Brace yourself… the PAT dogs are coming! That’s right, the most anticipated and exciting event on campus is here again! Read to find out more about what the charity Pets as Therapy do and how to sign up for your termly puppy cuddles… by Daryl Johnson
Dogs are great. I would go so far as to say that they are in fact, the best. I am a dog person and my colleagues will attest to my unbearable excitement when the Study Happy PAT Dog events come around. Not to incite jealousy or anything but some days I struggle to believe that part of my job is to pat, cuddle and photograph dogs. If you’ve been before, I don’t think I need to explain why PAT Dogs is the most popular event on the Study Happy roster. Simply being in the company of a gentle, affectionate pup is a joyful experience. If you haven’t, I hope to see you this term.
I’ve had my dog, Lenny (aka. Lionel McFlufflybutt, see below) for a little over 2 years. He is an adorable, loppy-eared, hyperactive, brindle ball of excitement. I get jumped on and wiggled at when I come home and receive an unending barrage of licks and affection when I stay seated for longer than 6 seconds. Most of these behaviours sadly make him unsuitable to be a PAT Dog volunteer but he is still a wonderful companion and I can personally attest to how sensitive dogs can be to emotional cues.
In spite of all his outward energy, when a member of his pack displays signs of sadness, Lenny will do what he can to provide comfort and reassurance. Usually that means he will just sit or lie by us quietly and as closely as he can until the situation has resolved itself, and his presence is undeniably comforting. I’m sure many dog owners experience this and it exemplifies just one of the many reasons why the work that the Pets As Therapy charity do is so important.
The PAT volunteers go wherever they’re needed. They go to hospitals, hospices, nursing and care homes, special needs schools, and the University of Warwick. We’re incredibly lucky to have them. Their aim is to ‘enhance health and wellbeing in the community through the visits of trusted volunteers with their behaviourally assessed animals’ and they achieve this with their visits and involvement in special projects.
Have you ever felt stressed or worried about public speaking? Dogs can help with that. The PAT Charity runs the Read2Dogs special project. By going into schools and giving children the opportunity to read to a dog, the ‘PAT Dogs provide comfort, encourage positive social behaviours, enhance self-esteem, motivate speech and inspire young people to have fun.’ Some of the most adorable advice to a classroom teacher I think I’ve ever read is ‘if your PAT Dog falls asleep, tell the student he is just closing his eyes so he can concentrate on the story.’ Not sure you’d get away with that in your next lecture but you can try.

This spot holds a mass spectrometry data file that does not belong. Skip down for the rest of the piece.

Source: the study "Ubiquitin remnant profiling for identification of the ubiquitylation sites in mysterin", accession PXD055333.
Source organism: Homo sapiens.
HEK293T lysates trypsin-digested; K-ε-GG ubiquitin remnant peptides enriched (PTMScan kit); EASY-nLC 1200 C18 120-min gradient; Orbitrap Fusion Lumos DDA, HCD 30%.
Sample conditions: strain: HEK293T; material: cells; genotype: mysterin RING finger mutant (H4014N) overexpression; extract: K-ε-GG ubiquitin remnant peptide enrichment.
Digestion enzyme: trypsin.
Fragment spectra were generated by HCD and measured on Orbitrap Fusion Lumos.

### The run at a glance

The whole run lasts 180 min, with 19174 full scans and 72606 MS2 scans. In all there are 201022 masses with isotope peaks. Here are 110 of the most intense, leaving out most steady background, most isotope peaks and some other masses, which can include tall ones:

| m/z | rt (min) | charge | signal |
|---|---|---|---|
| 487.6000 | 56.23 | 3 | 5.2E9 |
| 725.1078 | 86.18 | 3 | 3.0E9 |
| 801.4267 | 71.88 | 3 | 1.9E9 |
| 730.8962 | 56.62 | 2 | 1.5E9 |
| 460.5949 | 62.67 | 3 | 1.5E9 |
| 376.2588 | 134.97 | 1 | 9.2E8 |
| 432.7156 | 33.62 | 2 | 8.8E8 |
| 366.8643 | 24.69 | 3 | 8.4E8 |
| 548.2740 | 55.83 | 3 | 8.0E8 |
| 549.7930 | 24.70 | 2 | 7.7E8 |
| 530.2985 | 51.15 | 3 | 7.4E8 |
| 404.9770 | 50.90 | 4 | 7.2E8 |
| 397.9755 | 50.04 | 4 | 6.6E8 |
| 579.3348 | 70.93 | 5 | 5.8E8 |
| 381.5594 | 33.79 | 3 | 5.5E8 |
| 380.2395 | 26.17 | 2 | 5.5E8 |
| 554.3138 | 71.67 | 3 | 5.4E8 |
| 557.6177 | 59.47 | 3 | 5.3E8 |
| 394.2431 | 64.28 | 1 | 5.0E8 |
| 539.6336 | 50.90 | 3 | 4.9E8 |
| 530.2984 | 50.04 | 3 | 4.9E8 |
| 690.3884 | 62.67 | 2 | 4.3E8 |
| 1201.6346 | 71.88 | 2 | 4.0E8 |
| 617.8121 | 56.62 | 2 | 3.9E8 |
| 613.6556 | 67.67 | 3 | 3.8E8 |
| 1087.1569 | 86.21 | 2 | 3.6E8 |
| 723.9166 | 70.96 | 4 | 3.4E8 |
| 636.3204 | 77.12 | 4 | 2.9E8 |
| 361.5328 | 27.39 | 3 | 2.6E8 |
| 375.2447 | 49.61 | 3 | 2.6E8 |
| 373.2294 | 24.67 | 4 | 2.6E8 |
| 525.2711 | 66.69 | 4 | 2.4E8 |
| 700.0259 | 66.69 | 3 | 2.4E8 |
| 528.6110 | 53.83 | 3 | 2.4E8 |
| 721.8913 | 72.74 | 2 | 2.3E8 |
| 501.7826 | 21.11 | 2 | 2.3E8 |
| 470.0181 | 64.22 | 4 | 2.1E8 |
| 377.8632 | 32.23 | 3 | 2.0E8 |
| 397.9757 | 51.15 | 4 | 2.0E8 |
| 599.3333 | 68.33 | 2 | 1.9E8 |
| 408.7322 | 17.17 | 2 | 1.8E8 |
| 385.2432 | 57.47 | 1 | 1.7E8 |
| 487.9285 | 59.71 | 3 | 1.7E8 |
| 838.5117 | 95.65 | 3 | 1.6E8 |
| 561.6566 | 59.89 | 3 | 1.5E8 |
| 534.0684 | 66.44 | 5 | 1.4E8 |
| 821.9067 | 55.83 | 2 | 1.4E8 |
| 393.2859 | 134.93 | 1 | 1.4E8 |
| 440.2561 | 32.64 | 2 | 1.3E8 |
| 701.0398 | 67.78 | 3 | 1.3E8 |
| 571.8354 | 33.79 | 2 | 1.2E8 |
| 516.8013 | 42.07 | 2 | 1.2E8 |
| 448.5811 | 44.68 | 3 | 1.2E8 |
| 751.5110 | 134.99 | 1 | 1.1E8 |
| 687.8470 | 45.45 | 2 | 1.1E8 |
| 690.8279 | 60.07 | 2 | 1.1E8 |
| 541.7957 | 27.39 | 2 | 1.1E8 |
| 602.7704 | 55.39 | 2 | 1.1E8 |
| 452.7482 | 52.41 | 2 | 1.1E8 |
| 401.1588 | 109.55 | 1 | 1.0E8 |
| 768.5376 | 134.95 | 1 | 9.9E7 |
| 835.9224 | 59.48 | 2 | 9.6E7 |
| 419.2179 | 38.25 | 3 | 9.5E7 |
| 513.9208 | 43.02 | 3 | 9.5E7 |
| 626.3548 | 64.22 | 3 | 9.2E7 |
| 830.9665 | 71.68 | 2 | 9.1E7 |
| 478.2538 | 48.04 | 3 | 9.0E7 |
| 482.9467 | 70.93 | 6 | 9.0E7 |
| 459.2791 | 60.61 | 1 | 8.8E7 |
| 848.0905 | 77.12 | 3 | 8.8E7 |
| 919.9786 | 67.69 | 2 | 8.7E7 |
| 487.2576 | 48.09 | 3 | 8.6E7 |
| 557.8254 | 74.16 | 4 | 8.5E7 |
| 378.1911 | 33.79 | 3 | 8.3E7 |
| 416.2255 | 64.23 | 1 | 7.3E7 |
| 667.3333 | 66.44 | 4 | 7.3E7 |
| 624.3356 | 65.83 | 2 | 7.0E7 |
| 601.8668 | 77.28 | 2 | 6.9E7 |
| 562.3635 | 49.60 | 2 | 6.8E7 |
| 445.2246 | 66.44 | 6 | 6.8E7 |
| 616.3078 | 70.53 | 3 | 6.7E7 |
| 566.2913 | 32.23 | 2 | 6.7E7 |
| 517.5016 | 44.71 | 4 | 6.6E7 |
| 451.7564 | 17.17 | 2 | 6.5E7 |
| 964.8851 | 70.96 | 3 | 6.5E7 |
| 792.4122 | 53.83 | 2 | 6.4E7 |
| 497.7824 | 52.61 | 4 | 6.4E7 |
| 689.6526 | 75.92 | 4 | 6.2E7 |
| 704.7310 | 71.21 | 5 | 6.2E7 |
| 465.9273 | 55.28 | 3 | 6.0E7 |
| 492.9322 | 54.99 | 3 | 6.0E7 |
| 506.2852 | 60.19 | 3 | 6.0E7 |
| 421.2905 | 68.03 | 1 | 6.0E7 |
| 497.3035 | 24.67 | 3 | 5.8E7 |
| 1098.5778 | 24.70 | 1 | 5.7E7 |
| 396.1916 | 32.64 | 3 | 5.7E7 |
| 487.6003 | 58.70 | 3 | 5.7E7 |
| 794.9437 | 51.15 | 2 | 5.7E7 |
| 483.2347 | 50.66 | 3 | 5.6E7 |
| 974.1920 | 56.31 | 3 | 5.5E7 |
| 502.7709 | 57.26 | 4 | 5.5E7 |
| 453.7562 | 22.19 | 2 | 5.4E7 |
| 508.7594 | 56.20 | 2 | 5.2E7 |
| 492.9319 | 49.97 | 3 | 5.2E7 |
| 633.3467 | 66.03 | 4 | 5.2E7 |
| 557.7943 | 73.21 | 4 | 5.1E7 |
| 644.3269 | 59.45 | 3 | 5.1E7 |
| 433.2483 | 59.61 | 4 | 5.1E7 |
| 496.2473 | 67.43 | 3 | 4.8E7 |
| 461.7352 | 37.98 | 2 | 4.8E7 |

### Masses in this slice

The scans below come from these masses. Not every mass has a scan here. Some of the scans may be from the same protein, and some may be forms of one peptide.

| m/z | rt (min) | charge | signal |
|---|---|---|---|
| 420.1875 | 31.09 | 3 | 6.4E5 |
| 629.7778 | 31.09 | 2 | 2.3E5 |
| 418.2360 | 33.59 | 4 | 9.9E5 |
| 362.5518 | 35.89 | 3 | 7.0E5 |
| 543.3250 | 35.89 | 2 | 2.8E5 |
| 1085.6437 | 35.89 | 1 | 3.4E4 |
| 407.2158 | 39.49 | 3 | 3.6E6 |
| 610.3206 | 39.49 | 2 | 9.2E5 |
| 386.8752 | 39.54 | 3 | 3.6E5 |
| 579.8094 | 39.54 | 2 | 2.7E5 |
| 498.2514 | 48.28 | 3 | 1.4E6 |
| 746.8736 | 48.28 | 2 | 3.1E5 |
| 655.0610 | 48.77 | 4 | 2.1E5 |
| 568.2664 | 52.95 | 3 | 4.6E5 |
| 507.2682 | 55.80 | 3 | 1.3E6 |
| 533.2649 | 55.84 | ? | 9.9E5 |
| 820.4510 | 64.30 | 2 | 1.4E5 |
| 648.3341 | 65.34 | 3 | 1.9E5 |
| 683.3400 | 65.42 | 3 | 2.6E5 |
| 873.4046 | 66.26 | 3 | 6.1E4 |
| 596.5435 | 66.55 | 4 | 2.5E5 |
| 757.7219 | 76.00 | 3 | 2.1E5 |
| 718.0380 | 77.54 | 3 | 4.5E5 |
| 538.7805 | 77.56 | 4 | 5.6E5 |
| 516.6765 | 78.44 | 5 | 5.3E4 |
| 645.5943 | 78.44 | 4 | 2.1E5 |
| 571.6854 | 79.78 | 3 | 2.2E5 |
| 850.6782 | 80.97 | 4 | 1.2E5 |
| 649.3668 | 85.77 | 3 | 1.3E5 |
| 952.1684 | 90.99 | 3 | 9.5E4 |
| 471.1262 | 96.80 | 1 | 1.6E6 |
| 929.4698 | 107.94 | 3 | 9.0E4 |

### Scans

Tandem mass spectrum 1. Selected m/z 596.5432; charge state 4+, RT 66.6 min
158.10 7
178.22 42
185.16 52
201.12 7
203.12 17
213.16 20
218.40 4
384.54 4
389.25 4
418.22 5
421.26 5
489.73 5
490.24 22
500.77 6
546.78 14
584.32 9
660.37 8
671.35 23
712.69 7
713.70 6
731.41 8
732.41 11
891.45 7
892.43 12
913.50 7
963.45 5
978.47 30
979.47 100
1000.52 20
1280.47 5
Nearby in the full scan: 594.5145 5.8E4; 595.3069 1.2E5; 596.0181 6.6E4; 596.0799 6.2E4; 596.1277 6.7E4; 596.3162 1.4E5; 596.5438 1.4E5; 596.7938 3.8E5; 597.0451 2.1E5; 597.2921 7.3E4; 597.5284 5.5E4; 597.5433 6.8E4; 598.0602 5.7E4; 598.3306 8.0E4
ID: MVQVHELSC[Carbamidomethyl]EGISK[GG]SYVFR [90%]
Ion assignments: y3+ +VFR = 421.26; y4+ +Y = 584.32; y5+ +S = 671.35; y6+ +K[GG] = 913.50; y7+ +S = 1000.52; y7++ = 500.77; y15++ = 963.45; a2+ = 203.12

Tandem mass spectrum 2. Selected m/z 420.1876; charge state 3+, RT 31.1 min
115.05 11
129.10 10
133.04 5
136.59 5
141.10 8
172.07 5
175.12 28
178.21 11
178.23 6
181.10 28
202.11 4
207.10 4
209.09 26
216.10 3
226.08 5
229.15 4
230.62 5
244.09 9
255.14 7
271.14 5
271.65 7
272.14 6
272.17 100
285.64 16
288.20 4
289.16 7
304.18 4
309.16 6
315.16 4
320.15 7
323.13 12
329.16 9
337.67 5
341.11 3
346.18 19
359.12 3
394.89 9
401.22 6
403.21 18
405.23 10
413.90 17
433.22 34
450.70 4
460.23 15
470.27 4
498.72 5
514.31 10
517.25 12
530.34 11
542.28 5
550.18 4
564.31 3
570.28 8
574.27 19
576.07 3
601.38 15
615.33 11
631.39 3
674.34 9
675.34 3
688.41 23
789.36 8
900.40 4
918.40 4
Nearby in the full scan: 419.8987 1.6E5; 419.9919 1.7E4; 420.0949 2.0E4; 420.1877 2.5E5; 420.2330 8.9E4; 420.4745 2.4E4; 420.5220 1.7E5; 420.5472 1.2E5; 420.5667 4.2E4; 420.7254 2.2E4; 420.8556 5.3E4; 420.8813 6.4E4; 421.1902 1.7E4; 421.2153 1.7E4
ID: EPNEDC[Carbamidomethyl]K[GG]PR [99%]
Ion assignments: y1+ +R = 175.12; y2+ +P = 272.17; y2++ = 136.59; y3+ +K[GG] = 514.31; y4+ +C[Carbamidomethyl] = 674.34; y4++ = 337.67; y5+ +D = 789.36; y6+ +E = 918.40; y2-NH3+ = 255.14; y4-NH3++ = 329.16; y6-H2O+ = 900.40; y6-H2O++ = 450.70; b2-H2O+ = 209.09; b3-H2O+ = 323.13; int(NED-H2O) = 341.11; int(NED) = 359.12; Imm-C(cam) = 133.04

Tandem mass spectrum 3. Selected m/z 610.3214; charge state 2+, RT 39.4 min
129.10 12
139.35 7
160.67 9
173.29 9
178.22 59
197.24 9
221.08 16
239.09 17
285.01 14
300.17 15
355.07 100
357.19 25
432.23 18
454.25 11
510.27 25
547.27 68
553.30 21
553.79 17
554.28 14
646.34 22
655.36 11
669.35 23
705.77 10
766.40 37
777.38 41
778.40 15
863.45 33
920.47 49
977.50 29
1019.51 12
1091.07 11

Though we unfortunately can’t offer you a PAT Dog to practice your presentation to, you can sign up for a slot to come and pat a pup and enjoy the company of the lovely PAT Dog volunteers. I guarantee it will brighten your day. The PAT Charity volunteers will be with us in the Library in Term 3, May 3rd (week 2) and May 14th (week 4). It’s a sign-up event and we’ll be posting links to moodle on our social media so make sure you’re following us on Facebook and Twitter. See you there!
For those of you with allergies or just don’t like dogs (we’re not judging), we have a lot more going on to keep your spirits up this term. Keep an eye out on our Facebook events page for updates on our Language Exchange, Mindfulness sessions and Creative Chillouts.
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Cover image: dogs-puppies-play-two-group-1210323 /Chiemsee2016 / CC0 1.0
Image 1: Author’s own.
Image 2: dog-animal-pet-cute-3269282 / PixelwunderByRebecca / CC0 1.0
Image 3: portrait-nature-mammal-cute-dog-3210166 / PixelwunderByRebecca / CC0 1.0